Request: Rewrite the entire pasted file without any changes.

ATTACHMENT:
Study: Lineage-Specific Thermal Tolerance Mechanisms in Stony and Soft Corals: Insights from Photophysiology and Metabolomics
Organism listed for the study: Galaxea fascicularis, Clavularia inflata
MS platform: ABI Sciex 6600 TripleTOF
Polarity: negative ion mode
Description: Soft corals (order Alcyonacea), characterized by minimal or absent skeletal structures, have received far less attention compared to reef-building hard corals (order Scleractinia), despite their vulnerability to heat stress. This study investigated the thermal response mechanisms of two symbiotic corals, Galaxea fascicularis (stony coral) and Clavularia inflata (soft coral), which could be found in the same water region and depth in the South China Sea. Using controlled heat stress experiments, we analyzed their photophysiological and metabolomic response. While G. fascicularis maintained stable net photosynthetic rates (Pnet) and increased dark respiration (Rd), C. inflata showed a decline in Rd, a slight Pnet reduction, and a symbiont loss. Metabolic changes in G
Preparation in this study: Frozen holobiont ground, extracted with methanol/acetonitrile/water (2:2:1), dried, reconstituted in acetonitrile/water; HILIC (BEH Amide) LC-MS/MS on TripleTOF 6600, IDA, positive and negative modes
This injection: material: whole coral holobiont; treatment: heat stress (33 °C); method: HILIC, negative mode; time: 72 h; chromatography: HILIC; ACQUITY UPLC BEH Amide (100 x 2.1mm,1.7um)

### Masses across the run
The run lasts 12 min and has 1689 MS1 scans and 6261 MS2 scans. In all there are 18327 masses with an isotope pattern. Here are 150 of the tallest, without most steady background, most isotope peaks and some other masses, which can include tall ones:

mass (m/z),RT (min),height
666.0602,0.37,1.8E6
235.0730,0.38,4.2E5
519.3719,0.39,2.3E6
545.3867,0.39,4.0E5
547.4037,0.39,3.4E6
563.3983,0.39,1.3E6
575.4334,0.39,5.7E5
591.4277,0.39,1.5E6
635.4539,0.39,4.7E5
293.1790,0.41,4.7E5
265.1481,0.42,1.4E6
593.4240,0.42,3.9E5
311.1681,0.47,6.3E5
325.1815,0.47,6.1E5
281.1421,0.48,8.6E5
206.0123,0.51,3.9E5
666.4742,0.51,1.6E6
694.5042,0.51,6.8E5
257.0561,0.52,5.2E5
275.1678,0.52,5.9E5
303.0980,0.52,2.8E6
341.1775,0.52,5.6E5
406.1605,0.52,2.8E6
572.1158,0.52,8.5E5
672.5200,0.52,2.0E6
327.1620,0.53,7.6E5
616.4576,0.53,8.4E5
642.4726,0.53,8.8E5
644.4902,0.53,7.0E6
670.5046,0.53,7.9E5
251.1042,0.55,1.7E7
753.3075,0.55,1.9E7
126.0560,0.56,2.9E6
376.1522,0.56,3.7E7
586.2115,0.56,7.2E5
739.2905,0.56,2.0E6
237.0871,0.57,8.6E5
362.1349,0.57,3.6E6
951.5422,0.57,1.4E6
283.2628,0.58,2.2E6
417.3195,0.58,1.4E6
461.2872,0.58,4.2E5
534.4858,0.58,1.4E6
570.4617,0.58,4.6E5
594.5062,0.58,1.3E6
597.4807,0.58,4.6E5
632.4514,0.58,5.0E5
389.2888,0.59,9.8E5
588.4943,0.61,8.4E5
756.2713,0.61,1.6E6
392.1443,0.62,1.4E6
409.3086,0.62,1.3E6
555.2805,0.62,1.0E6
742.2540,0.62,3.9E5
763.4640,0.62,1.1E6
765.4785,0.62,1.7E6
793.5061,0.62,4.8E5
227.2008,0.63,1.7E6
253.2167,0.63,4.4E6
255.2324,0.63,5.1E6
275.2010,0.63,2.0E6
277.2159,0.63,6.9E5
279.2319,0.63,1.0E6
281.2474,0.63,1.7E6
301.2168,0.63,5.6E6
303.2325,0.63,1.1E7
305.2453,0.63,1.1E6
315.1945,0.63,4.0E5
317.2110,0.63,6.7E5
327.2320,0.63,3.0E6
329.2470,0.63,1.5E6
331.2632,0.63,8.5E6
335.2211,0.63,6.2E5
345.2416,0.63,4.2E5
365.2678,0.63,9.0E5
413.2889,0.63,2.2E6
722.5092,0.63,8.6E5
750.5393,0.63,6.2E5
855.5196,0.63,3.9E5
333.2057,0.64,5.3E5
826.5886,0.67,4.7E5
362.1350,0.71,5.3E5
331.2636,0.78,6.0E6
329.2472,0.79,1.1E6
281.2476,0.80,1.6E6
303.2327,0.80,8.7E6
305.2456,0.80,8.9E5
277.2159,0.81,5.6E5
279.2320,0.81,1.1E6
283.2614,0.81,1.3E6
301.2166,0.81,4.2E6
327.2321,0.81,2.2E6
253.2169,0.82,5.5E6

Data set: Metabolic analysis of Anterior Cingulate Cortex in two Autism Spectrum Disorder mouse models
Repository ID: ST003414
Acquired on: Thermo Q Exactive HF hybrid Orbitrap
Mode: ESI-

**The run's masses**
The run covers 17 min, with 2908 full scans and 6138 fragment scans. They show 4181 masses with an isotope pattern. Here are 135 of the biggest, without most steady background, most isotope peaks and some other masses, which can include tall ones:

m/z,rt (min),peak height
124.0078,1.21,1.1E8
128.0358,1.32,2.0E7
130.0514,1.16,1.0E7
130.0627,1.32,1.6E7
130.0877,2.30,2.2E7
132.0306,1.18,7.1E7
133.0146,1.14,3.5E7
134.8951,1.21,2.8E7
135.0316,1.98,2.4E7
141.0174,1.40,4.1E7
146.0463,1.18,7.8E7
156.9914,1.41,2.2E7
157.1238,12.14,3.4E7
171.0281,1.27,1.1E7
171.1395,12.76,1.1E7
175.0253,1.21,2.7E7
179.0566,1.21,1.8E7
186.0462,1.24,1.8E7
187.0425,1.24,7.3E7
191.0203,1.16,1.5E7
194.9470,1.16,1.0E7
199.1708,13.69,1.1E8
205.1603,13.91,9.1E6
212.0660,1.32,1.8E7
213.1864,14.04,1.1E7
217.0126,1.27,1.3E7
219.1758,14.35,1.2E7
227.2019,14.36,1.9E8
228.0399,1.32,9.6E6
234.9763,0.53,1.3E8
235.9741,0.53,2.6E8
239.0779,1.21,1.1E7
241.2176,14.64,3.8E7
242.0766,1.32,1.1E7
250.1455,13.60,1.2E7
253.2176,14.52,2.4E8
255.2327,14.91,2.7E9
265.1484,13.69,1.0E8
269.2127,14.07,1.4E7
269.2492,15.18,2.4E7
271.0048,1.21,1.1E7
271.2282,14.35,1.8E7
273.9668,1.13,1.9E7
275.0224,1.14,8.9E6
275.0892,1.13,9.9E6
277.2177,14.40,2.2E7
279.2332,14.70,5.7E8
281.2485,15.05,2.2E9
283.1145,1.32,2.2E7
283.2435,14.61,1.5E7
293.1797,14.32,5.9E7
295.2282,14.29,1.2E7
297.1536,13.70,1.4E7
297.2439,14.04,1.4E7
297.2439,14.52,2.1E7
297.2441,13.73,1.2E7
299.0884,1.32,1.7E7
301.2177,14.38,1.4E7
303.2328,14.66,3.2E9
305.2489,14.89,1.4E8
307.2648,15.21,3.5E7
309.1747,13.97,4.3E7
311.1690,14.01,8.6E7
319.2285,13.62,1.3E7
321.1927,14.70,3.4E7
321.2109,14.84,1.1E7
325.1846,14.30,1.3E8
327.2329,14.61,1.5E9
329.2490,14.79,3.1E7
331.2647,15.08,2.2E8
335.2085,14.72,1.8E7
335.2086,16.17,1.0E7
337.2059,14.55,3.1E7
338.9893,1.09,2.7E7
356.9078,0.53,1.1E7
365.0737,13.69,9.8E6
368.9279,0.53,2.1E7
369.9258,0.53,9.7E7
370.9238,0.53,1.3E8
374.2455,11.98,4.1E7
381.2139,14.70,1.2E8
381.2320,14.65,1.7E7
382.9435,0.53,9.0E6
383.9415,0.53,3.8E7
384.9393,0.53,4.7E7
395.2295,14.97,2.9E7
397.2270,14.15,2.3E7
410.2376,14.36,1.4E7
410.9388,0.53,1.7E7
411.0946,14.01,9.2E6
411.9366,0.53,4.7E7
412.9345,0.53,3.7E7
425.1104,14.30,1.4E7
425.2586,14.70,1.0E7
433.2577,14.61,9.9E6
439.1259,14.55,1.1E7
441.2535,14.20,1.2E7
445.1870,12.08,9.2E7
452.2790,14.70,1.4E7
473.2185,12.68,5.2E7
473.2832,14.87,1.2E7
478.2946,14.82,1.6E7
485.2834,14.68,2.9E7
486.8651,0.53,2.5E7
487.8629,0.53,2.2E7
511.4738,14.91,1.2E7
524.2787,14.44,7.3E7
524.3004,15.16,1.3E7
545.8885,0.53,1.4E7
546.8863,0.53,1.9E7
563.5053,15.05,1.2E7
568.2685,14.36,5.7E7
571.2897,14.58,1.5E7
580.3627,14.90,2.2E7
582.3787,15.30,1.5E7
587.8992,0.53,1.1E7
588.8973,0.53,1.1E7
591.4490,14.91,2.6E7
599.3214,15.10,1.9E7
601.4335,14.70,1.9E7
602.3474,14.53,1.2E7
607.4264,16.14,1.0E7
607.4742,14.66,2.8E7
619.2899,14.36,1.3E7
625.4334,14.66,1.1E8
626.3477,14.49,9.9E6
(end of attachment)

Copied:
Study: Lineage-Specific Thermal Tolerance Mechanisms in Stony and Soft Corals: Insights from Photophysiology and Metabolomics
Organism listed for the study: Galaxea fascicularis, Clavularia inflata
MS platform: ABI Sciex 6600 TripleTOF
Polarity: negative ion mode
Description: Soft corals (order Alcyonacea), characterized by minimal or absent skeletal structures, have received far less attention compared to reef-building hard corals (order Scleractinia), despite their vulnerability to heat stress. This study investigated the thermal response mechanisms of two symbiotic corals, Galaxea fascicularis (stony coral) and Clavularia inflata (soft coral), which could be found in the same water region and depth in the South China Sea. Using controlled heat stress experiments, we analyzed their photophysiological and metabolomic response. While G. fascicularis maintained stable net photosynthetic rates (Pnet) and increased dark respiration (Rd), C. inflata showed a decline in Rd, a slight Pnet reduction, and a symbiont loss. Metabolic changes in G
Preparation in this study: Frozen holobiont ground, extracted with methanol/acetonitrile/water (2:2:1), dried, reconstituted in acetonitrile/water; HILIC (BEH Amide) LC-MS/MS on TripleTOF 6600, IDA, positive and negative modes
This injection: material: whole coral holobiont; treatment: heat stress (33 °C); method: HILIC, negative mode; time: 72 h; chromatography: HILIC; ACQUITY UPLC BEH Amide (100 x 2.1mm,1.7um)

### Masses across the run
The run lasts 12 min and has 1689 MS1 scans and 6261 MS2 scans. In all there are 18327 masses with an isotope pattern. Here are 150 of the tallest, without most steady background, most isotope peaks and some other masses, which can include tall ones:

mass (m/z),RT (min),height
666.0602,0.37,1.8E6
235.0730,0.38,4.2E5
519.3719,0.39,2.3E6
545.3867,0.39,4.0E5
547.4037,0.39,3.4E6
563.3983,0.39,1.3E6
575.4334,0.39,5.7E5
591.4277,0.39,1.5E6
635.4539,0.39,4.7E5
293.1790,0.41,4.7E5
265.1481,0.42,1.4E6
593.4240,0.42,3.9E5
311.1681,0.47,6.3E5
325.1815,0.47,6.1E5
281.1421,0.48,8.6E5
206.0123,0.51,3.9E5
666.4742,0.51,1.6E6
694.5042,0.51,6.8E5
257.0561,0.52,5.2E5
275.1678,0.52,5.9E5
303.0980,0.52,2.8E6
341.1775,0.52,5.6E5
406.1605,0.52,2.8E6
572.1158,0.52,8.5E5
672.5200,0.52,2.0E6
327.1620,0.53,7.6E5
616.4576,0.53,8.4E5
642.4726,0.53,8.8E5
644.4902,0.53,7.0E6
670.5046,0.53,7.9E5
251.1042,0.55,1.7E7
753.3075,0.55,1.9E7
126.0560,0.56,2.9E6
376.1522,0.56,3.7E7
586.2115,0.56,7.2E5
739.2905,0.56,2.0E6
237.0871,0.57,8.6E5
362.1349,0.57,3.6E6
951.5422,0.57,1.4E6
283.2628,0.58,2.2E6
417.3195,0.58,1.4E6
461.2872,0.58,4.2E5
534.4858,0.58,1.4E6
570.4617,0.58,4.6E5
594.5062,0.58,1.3E6
597.4807,0.58,4.6E5
632.4514,0.58,5.0E5
389.2888,0.59,9.8E5
588.4943,0.61,8.4E5
756.2713,0.61,1.6E6
392.1443,0.62,1.4E6
409.3086,0.62,1.3E6
555.2805,0.62,1.0E6
742.2540,0.62,3.9E5
763.4640,0.62,1.1E6
765.4785,0.62,1.7E6
793.5061,0.62,4.8E5
227.2008,0.63,1.7E6
253.2167,0.63,4.4E6
255.2324,0.63,5.1E6
275.2010,0.63,2.0E6
277.2159,0.63,6.9E5
279.2319,0.63,1.0E6
281.2474,0.63,1.7E6
301.2168,0.63,5.6E6
303.2325,0.63,1.1E7
305.2453,0.63,1.1E6
315.1945,0.63,4.0E5
317.2110,0.63,6.7E5
327.2320,0.63,3.0E6
329.2470,0.63,1.5E6
331.2632,0.63,8.5E6
335.2211,0.63,6.2E5
345.2416,0.63,4.2E5
365.2678,0.63,9.0E5
413.2889,0.63,2.2E6
722.5092,0.63,8.6E5
750.5393,0.63,6.2E5
855.5196,0.63,3.9E5
333.2057,0.64,5.3E5
826.5886,0.67,4.7E5
362.1350,0.71,5.3E5
331.2636,0.78,6.0E6
329.2472,0.79,1.1E6
281.2476,0.80,1.6E6
303.2327,0.80,8.7E6
305.2456,0.80,8.9E5
277.2159,0.81,5.6E5
279.2320,0.81,1.1E6
283.2614,0.81,1.3E6
301.2166,0.81,4.2E6
327.2321,0.81,2.2E6
253.2169,0.82,5.5E6

Data set: Metabolic analysis of Anterior Cingulate Cortex in two Autism Spectrum Disorder mouse models
Repository ID: ST003414
Acquired on: Thermo Q Exactive HF hybrid Orbitrap
Mode: ESI-

**The run's masses**
The run covers 17 min, with 2908 full scans and 6138 fragment scans. They show 4181 masses with an isotope pattern. Here are 135 of the biggest, without most steady background, most isotope peaks and some other masses, which can include tall ones:

m/z,rt (min),peak height
124.0078,1.21,1.1E8
128.0358,1.32,2.0E7
130.0514,1.16,1.0E7
130.0627,1.32,1.6E7
130.0877,2.30,2.2E7
132.0306,1.18,7.1E7
133.0146,1.14,3.5E7
134.8951,1.21,2.8E7
135.0316,1.98,2.4E7
141.0174,1.40,4.1E7
146.0463,1.18,7.8E7
156.9914,1.41,2.2E7
157.1238,12.14,3.4E7
171.0281,1.27,1.1E7
171.1395,12.76,1.1E7
175.0253,1.21,2.7E7
179.0566,1.21,1.8E7
186.0462,1.24,1.8E7
187.0425,1.24,7.3E7
191.0203,1.16,1.5E7
194.9470,1.16,1.0E7
199.1708,13.69,1.1E8
205.1603,13.91,9.1E6
212.0660,1.32,1.8E7
213.1864,14.04,1.1E7
217.0126,1.27,1.3E7
219.1758,14.35,1.2E7
227.2019,14.36,1.9E8
228.0399,1.32,9.6E6
234.9763,0.53,1.3E8
235.9741,0.53,2.6E8
239.0779,1.21,1.1E7
241.2176,14.64,3.8E7
242.0766,1.32,1.1E7
250.1455,13.60,1.2E7
253.2176,14.52,2.4E8
255.2327,14.91,2.7E9
265.1484,13.69,1.0E8
269.2127,14.07,1.4E7
269.2492,15.18,2.4E7
271.0048,1.21,1.1E7
271.2282,14.35,1.8E7
273.9668,1.13,1.9E7
275.0224,1.14,8.9E6
275.0892,1.13,9.9E6
277.2177,14.40,2.2E7
279.2332,14.70,5.7E8
281.2485,15.05,2.2E9
283.1145,1.32,2.2E7
283.2435,14.61,1.5E7
293.1797,14.32,5.9E7
295.2282,14.29,1.2E7
297.1536,13.70,1.4E7
297.2439,14.04,1.4E7
297.2439,14.52,2.1E7
297.2441,13.73,1.2E7
299.0884,1.32,1.7E7
301.2177,14.38,1.4E7
303.2328,14.66,3.2E9
305.2489,14.89,1.4E8
307.2648,15.21,3.5E7
309.1747,13.97,4.3E7
311.1690,14.01,8.6E7
319.2285,13.62,1.3E7
321.1927,14.70,3.4E7
321.2109,14.84,1.1E7
325.1846,14.30,1.3E8
327.2329,14.61,1.5E9
329.2490,14.79,3.1E7
331.2647,15.08,2.2E8
335.2085,14.72,1.8E7
335.2086,16.17,1.0E7
337.2059,14.55,3.1E7
338.9893,1.09,2.7E7
356.9078,0.53,1.1E7
365.0737,13.69,9.8E6
368.9279,0.53,2.1E7
369.9258,0.53,9.7E7
370.9238,0.53,1.3E8
374.2455,11.98,4.1E7
381.2139,14.70,1.2E8
381.2320,14.65,1.7E7
382.9435,0.53,9.0E6
383.9415,0.53,3.8E7
384.9393,0.53,4.7E7
395.2295,14.97,2.9E7
397.2270,14.15,2.3E7
410.2376,14.36,1.4E7
410.9388,0.53,1.7E7
411.0946,14.01,9.2E6
411.9366,0.53,4.7E7
412.9345,0.53,3.7E7
425.1104,14.30,1.4E7
425.2586,14.70,1.0E7
433.2577,14.61,9.9E6
439.1259,14.55,1.1E7
441.2535,14.20,1.2E7
445.1870,12.08,9.2E7
452.2790,14.70,1.4E7
473.2185,12.68,5.2E7
473.2832,14.87,1.2E7
478.2946,14.82,1.6E7
485.2834,14.68,2.9E7
486.8651,0.53,2.5E7
487.8629,0.53,2.2E7
511.4738,14.91,1.2E7
524.2787,14.44,7.3E7
524.3004,15.16,1.3E7
545.8885,0.53,1.4E7
546.8863,0.53,1.9E7
563.5053,15.05,1.2E7
568.2685,14.36,5.7E7
571.2897,14.58,1.5E7
580.3627,14.90,2.2E7
582.3787,15.30,1.5E7
587.8992,0.53,1.1E7
588.8973,0.53,1.1E7
591.4490,14.91,2.6E7
599.3214,15.10,1.9E7
601.4335,14.70,1.9E7
602.3474,14.53,1.2E7
607.4264,16.14,1.0E7
607.4742,14.66,2.8E7
619.2899,14.36,1.3E7
625.4334,14.66,1.1E8
626.3477,14.49,9.9E6